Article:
If ever there was a time for the Mâconnais to step up to the plate, then the vintage 2021 was the moment to do so. The spring frosts of early April 2021 hit the Côte de Beaune like never before, affecting the more precocious Chardonnay vines especially hard, leaving most white wine producers with production levels between 75 and 100% down. Some cuvées were simply not made at all! With 2019 and 2020 both being very strong primeur vintages, this has left the market with a major shortage of white Burgundy, just at a time when it has never been so popular.

So, what a time for the best producers of the Mâconnais to produce some truly lovely wines that zing with vibrancy and intensity, yet, reach the marketplace at prices a fraction of their more illustrious cousins.

We are delighted that Jancis Robinson was so impressed with this often-neglected part of Burgundy and could not agree more that certain producers seemed to have played a blinder in this old school vintage.

She highlighted some of the offerings from Olivier Giroux of Domaine Clos des Rocs in Loché and the famous Bret Brothers of Domaine de la Soufrandière in Vinzelles as being particularly special and we are pleased to still have a little stock left to offer today. We have also included the other wines from these two producers still available from the offer. Plus, we couldn’t leave out the wines from Gilles Morat which we felt were arguably the best he has ever made and more than deserve their place alongside those from the other two domaines.

Domaine Gilles Morat, Vergisson

Despite the irrepressible positivity of the famille Morat – Gilles, Joëlle and son Pierre – there was no mistaking their dismay at the tiny volumes in 2021. Several cuvees were not made this year, including the excellent Saint-Véran climat of La Côte Rôtie, as well as the recently promoted Pouilly-Fuissé 1er Cru of Les Crays. Fortunately, what was made was of an excellent quality, even if Gilles admits it wasn’t the easiest growing season to work with, particularly given this was the final year of conversion to organics.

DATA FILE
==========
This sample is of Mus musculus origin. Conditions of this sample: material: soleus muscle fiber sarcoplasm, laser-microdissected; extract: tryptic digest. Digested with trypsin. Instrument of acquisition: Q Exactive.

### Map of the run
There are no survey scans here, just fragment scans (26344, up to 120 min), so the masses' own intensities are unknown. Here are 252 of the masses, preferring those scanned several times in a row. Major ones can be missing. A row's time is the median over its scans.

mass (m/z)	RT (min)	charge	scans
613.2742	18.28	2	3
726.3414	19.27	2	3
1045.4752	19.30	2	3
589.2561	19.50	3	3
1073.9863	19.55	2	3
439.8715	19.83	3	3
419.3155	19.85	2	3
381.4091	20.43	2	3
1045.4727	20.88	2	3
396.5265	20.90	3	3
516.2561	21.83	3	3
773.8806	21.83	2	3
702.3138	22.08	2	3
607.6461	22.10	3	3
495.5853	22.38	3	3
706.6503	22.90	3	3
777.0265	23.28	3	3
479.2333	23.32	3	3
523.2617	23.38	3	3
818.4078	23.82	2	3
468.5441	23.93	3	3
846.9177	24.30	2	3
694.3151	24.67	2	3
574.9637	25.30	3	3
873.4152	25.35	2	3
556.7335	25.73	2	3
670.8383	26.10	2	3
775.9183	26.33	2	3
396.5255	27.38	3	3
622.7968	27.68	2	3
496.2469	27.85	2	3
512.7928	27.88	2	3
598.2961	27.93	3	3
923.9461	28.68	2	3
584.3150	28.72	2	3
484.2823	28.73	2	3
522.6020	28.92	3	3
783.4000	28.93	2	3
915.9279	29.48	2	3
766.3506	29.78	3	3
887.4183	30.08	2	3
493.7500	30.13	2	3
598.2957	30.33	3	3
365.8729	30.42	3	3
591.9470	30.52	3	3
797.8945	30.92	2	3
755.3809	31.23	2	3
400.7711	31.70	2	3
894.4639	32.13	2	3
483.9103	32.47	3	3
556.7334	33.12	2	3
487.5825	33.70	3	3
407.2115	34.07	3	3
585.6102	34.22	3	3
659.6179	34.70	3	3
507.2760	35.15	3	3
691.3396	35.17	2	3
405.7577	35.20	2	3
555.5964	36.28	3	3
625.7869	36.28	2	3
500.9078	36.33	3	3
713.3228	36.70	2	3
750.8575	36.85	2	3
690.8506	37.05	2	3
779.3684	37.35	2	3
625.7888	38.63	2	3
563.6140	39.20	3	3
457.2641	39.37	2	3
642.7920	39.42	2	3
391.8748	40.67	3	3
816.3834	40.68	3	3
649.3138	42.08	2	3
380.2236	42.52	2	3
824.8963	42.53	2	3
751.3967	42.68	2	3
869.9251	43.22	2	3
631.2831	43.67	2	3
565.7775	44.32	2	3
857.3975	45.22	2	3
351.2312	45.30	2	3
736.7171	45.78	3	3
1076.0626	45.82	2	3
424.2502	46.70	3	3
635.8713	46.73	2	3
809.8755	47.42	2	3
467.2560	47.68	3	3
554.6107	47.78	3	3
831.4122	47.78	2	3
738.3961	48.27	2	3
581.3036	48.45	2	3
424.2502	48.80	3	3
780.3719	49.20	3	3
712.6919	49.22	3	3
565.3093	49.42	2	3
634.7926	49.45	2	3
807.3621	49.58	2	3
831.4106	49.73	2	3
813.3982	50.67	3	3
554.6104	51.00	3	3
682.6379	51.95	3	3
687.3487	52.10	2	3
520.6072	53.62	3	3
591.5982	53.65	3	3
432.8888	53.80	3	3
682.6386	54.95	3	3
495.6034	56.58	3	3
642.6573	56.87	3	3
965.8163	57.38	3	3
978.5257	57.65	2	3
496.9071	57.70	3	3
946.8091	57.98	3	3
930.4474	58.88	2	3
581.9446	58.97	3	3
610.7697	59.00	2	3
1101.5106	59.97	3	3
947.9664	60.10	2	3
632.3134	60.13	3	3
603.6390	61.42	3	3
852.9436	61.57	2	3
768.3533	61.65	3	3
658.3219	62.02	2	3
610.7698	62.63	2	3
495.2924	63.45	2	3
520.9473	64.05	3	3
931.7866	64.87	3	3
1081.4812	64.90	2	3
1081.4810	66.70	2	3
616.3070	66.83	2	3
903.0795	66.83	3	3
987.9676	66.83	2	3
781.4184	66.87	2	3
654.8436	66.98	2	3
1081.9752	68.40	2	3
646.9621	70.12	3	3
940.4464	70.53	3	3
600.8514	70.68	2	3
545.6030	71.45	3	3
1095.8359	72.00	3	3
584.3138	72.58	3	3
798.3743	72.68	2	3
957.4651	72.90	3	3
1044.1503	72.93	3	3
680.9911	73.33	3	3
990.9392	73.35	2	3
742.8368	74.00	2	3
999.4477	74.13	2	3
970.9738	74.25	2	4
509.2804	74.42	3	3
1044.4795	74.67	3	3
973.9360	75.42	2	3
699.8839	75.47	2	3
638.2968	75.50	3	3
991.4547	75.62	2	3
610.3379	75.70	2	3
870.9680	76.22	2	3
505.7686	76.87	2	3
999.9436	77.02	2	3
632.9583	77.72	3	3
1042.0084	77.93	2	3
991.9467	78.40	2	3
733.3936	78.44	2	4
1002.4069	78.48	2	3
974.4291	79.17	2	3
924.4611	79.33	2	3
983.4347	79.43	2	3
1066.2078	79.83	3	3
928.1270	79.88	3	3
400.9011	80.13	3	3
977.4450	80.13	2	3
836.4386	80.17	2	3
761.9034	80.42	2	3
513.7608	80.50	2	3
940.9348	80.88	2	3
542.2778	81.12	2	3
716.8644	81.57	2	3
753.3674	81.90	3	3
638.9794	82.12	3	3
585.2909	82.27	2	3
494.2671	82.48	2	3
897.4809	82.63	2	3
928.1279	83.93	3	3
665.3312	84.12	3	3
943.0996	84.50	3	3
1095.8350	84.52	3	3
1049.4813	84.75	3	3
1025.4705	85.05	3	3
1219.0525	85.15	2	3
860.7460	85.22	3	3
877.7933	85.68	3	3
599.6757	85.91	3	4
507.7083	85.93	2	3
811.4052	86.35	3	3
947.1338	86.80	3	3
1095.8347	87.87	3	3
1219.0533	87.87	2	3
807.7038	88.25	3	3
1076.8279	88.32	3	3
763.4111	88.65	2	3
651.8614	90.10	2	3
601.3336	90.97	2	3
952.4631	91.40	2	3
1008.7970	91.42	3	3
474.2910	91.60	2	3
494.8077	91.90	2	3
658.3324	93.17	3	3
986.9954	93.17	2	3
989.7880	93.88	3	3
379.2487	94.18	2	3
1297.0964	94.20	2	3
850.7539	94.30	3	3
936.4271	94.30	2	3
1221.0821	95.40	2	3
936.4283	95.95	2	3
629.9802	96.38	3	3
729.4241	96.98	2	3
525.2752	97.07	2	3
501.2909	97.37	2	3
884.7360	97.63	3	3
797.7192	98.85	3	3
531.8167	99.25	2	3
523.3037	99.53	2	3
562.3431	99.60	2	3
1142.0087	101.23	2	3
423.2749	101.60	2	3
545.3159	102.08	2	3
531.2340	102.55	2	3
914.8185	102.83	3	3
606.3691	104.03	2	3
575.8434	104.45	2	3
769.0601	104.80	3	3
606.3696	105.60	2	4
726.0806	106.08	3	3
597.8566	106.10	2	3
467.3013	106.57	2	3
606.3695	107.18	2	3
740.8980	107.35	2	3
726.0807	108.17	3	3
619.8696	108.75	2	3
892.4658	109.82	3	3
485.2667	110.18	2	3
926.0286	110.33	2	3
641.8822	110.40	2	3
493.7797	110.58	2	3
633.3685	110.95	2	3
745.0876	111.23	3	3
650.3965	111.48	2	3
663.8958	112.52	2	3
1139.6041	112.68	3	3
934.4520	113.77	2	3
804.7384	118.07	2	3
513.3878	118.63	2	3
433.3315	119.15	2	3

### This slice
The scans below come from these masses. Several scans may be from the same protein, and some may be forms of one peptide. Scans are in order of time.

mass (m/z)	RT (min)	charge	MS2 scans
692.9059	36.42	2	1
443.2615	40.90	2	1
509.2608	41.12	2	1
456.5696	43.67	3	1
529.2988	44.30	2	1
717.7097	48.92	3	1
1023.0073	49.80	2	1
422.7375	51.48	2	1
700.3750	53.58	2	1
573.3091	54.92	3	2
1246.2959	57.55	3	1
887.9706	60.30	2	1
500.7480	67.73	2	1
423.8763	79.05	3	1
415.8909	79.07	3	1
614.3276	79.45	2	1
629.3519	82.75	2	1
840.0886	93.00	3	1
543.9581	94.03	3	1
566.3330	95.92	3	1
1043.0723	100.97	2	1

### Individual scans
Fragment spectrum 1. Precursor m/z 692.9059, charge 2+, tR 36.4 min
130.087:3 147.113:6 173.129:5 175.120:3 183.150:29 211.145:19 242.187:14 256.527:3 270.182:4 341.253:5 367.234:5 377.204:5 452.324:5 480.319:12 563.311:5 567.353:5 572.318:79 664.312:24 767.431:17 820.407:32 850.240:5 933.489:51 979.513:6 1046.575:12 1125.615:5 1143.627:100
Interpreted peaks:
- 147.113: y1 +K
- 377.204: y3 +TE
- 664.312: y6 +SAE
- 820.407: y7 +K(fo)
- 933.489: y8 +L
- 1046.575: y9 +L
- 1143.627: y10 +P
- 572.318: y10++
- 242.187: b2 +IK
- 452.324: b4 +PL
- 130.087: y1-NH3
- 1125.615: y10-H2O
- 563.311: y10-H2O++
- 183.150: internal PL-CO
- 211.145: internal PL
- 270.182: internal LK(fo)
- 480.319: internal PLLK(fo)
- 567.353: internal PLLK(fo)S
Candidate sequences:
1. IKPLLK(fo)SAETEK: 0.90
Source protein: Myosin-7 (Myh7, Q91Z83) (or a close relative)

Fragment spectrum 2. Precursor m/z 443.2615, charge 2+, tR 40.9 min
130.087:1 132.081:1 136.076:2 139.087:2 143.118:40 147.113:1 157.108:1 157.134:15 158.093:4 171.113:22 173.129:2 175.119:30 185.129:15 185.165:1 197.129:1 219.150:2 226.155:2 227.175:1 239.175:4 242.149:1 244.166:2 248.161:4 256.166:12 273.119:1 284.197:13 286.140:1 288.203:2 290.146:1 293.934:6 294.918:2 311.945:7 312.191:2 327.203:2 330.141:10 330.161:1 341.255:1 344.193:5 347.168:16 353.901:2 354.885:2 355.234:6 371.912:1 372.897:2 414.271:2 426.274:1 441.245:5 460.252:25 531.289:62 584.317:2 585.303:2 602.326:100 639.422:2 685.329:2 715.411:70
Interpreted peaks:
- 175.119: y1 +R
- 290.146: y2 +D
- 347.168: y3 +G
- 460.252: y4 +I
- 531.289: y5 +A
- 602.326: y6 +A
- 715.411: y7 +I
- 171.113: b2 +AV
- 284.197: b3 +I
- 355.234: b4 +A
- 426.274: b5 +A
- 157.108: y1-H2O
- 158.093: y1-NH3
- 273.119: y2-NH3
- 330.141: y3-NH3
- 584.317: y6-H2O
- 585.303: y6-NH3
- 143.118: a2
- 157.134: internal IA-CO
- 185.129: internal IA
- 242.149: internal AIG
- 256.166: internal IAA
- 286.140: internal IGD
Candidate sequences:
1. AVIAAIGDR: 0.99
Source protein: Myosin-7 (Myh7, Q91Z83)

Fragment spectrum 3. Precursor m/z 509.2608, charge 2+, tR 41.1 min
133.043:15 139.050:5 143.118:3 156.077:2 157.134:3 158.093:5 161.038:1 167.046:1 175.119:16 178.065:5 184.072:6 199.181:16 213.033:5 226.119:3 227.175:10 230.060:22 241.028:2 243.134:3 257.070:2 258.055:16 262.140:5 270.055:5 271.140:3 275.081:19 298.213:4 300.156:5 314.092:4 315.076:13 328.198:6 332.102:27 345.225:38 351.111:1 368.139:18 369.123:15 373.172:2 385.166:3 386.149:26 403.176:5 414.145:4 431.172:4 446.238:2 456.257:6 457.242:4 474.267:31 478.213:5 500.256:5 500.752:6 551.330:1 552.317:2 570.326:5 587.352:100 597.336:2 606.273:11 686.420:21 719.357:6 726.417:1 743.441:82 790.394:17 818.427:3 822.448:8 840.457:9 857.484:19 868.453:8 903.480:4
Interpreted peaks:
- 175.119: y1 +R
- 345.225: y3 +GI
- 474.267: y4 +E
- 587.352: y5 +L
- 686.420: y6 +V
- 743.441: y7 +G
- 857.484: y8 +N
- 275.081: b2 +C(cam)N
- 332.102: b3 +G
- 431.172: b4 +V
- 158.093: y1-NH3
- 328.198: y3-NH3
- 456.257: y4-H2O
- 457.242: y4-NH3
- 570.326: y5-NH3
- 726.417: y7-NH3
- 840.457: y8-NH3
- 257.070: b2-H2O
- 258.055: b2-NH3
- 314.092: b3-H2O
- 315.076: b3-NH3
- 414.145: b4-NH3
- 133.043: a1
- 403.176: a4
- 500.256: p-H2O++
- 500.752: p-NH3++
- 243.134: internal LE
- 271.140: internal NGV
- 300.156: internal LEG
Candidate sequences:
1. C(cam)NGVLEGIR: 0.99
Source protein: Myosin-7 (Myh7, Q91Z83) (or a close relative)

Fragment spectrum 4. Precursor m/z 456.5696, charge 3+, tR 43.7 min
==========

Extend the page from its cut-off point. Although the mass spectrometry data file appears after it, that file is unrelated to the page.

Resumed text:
As ever, one can’t help being impressed by wines at this address that offer a precision, intensity and tension not always associated with this end of Burgundy. As such, winemaking here tends more towards the reductive side with as little racking as possible and usually no bâtonnage, though this year, with plenty of natural acidity, a small amount was carried out to build texture. Oak too is used sparingly with a maximum of 10-15% used on the 1er Cru. Gilles proudly describes the family as ‘big defenders of acidity’ and looking out from the family domaine up in the exposed hills above Vergisson it’s easy to see why. With the Roc de Vergisson on one side and the Roc de Solutré on the other, the lower Mâconnais falls away between them in the plateau beyond and reminds us what a cut above this terroir is. No wine epitomises this more than the outstanding Pouilly-Fuissé, La Haut de La Roche, located at 425m altitude on a bed of limestone and comically deemed by the authorities to be too high for inclusion into the 1er Cru section of Sur La Roche! An outstanding effort and proof, should it ever be required, of the Mâconnais’ ability to challenge the Côte d’Or on quality.

2021 Saint-Véran ‘La Roche Mer’
Drink from 2023
This opens with lovely intensity, full of peaches, cream and a touch of honey. There’s very nice tension here too that holds everything together very nicely. This finishes long and elegant in the mouth with a note of acacia blossom. This includes fruit usually destined for Saint-Véran ‘Côte Rôtie’ that was not made this year as a standalone cuveé. This is a very smart introduction to the line-up this year!

2021 Pouilly-Fuissé ‘Haut de la Roche’
Drink from 2024
At 425m this is this is one of highest vineyards in Pouilly-Fuissé, based on calcareous soils on the Hill of Vergisson. As one might expect with this exposure and soil profile, the wine is beautifully pristine, though dense and still quite reserved. There is an almost electric quality to it, showing a saline mineral character along with mouth-watering ripe lemon, white grapefruit and freshly cut Granny Smith. A wine to silence any doubters of the Mâconnais, this wine stopped us in our tracks as one of the greatest examples of Pouilly-Fuissé we could remember tasting.

2021 Pouilly-Fuissé 1er Cru ‘Sur La Roche’
Drink from 2025
From a respectably lofty 400m this was another stunning example from chez Morat this year. Richer than the ‘Haut de la Roche’, this is extremely powerful and tightly coiled, packed with nectarine, baked apple and toasted spices from the barrel. This packs very serious intensity with beautifully focused acidity to carry the natural fruit weight. This no doubt has an excellent life ahead.